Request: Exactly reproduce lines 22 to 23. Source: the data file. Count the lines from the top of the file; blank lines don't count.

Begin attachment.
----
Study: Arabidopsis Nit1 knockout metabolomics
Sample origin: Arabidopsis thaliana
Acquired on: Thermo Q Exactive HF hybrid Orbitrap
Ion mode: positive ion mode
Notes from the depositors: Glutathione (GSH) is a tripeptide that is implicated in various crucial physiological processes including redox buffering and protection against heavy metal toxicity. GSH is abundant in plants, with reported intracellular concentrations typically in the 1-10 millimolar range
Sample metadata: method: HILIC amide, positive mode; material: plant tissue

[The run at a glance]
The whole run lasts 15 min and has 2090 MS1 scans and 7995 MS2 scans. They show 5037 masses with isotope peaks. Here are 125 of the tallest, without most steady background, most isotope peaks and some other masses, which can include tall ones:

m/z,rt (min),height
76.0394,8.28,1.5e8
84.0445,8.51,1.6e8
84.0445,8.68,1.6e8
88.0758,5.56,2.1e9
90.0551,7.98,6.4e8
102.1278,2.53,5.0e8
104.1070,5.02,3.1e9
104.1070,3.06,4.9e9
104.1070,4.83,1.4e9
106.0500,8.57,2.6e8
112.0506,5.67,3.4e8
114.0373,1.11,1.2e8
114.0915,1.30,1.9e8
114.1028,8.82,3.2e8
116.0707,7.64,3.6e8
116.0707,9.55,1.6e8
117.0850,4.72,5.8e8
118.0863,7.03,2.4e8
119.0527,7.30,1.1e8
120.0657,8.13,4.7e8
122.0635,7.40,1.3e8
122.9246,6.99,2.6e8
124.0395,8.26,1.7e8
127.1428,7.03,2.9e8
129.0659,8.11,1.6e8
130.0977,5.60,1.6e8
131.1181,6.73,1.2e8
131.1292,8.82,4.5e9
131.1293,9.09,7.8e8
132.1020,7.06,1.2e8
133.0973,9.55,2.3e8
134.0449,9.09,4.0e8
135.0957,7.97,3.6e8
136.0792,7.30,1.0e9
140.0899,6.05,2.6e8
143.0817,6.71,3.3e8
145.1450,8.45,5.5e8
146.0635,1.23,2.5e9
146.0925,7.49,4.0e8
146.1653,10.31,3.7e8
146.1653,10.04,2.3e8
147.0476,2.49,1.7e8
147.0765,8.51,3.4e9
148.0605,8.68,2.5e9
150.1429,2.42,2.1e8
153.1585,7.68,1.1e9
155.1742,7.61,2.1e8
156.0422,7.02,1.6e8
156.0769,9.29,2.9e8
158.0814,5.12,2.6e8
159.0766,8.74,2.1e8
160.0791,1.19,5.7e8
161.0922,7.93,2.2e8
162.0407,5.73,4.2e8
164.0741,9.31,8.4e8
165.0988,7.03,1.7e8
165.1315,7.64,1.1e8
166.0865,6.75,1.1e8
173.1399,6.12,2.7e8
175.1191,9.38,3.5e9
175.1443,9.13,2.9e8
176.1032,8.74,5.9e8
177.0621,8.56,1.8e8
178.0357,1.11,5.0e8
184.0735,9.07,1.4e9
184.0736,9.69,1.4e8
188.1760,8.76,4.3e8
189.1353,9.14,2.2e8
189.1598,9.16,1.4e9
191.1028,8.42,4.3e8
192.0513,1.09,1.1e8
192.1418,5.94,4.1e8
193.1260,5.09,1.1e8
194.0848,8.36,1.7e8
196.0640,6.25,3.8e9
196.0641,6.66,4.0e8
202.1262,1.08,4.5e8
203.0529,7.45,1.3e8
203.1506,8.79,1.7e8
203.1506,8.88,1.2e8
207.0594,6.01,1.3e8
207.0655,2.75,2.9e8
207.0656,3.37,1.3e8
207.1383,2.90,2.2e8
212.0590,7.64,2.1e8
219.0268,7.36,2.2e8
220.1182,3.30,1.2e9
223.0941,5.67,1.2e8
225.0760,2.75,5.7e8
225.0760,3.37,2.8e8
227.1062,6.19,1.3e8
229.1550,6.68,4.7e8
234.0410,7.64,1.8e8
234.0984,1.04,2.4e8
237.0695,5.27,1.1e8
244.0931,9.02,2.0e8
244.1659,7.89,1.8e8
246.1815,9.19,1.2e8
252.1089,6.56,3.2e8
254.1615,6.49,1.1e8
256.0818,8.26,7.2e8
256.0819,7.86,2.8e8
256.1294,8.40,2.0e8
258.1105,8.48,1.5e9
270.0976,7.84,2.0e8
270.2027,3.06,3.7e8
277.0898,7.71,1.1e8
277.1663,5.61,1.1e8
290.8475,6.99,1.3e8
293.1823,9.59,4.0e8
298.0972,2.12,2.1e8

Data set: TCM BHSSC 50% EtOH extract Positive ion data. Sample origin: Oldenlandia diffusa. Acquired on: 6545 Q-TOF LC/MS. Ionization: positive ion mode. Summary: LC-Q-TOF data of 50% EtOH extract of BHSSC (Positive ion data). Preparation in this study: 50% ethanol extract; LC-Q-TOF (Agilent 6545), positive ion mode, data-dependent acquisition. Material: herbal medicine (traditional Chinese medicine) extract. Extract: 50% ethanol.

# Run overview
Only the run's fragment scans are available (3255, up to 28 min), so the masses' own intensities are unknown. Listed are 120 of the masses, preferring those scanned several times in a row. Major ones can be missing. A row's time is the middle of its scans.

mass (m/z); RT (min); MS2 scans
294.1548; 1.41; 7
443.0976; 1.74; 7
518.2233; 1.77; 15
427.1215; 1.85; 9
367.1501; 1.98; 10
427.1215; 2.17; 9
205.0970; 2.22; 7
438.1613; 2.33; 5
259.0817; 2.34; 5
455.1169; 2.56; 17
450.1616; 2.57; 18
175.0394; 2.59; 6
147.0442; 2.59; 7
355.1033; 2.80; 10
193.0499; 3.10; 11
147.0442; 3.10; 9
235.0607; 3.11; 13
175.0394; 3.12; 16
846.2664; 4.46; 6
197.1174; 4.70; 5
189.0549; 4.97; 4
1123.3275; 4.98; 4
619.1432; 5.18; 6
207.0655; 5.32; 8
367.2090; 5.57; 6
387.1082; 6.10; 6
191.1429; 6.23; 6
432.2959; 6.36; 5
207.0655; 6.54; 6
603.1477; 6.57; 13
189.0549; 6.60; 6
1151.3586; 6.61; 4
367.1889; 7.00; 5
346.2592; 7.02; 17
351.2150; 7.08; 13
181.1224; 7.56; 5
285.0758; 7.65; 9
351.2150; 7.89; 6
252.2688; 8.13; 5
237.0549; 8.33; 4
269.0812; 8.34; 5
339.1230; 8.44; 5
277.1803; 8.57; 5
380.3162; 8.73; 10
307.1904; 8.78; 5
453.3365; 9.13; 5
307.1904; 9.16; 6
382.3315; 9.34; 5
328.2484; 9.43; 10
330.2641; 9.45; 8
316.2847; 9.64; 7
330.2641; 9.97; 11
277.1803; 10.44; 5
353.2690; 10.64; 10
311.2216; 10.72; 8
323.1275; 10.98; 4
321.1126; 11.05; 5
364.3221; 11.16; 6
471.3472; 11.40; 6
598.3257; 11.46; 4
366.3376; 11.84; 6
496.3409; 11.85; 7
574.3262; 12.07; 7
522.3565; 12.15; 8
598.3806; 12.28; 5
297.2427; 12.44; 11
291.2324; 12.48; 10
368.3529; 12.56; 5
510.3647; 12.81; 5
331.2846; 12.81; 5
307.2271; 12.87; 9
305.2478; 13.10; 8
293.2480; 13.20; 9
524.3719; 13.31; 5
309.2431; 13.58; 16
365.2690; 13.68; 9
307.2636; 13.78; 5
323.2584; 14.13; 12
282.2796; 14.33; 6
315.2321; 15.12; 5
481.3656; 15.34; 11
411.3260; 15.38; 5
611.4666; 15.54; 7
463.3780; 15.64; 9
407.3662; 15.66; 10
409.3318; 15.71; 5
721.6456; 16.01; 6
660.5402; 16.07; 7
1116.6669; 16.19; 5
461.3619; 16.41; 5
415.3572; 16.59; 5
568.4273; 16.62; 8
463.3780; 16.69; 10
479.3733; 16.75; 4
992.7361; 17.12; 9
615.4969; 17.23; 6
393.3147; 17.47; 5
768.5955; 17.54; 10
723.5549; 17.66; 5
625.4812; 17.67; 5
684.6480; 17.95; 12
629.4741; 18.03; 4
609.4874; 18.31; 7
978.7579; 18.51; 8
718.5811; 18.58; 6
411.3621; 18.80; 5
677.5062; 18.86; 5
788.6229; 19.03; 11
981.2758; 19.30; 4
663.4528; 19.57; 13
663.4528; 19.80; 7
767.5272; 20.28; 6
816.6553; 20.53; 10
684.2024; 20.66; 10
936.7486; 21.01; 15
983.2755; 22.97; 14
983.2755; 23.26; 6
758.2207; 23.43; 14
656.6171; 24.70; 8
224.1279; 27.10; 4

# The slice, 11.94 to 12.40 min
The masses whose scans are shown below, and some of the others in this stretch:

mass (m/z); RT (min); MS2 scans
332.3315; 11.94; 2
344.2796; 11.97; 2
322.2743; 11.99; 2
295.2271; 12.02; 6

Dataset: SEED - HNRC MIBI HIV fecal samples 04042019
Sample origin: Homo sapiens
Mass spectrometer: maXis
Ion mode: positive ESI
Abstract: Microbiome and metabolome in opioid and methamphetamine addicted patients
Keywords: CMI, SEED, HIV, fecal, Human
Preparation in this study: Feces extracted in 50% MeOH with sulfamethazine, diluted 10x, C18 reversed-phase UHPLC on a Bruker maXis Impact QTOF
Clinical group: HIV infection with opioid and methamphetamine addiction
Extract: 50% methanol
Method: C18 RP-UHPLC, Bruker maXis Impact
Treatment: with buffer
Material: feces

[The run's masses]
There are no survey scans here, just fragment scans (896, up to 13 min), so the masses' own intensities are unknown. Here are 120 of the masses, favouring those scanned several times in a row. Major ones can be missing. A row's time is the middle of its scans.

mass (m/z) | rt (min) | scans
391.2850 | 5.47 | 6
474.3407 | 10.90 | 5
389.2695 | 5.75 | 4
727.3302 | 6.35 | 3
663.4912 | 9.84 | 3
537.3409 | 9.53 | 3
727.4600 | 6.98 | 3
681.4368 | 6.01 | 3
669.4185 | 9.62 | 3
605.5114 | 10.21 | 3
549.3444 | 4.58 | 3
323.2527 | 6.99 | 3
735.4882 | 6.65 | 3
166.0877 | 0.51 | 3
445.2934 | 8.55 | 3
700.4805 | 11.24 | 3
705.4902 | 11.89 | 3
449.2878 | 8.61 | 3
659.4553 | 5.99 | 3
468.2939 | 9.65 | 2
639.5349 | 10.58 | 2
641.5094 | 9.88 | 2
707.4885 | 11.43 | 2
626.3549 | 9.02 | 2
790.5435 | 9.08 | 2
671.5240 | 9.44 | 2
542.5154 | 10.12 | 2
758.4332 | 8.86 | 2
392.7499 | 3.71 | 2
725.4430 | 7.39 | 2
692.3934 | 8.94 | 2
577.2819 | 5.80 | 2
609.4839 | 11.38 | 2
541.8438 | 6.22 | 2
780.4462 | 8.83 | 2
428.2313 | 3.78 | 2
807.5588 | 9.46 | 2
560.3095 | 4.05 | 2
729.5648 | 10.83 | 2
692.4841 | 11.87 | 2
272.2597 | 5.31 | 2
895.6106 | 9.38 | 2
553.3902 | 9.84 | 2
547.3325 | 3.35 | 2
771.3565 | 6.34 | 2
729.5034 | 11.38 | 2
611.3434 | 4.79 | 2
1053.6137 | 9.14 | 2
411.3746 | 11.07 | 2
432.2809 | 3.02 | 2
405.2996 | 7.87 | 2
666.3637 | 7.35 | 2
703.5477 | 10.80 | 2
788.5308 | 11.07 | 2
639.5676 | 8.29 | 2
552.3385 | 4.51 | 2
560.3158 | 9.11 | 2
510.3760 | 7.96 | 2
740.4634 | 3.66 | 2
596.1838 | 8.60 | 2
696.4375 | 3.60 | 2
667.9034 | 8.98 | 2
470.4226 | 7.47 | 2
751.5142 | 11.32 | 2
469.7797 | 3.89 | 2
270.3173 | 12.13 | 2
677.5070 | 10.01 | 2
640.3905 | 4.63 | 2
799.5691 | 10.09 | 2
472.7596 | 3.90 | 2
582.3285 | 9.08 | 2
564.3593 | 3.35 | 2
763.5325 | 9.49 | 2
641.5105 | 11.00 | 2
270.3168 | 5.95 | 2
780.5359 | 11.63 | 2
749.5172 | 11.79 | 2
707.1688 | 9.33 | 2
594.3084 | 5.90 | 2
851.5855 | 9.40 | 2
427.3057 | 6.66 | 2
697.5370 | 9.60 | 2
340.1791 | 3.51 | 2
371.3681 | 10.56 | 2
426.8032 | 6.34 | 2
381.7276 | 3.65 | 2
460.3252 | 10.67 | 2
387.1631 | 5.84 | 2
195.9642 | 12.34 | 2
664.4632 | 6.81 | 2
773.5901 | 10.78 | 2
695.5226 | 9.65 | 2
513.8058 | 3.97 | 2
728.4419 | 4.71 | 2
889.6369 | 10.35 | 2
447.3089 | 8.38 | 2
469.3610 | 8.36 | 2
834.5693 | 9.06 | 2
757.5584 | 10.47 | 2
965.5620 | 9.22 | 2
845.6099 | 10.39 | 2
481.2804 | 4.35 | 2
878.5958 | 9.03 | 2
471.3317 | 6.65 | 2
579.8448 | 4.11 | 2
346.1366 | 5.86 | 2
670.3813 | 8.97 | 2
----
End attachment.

114.0915,1.30,1.9e8
114.1028,8.82,3.2e8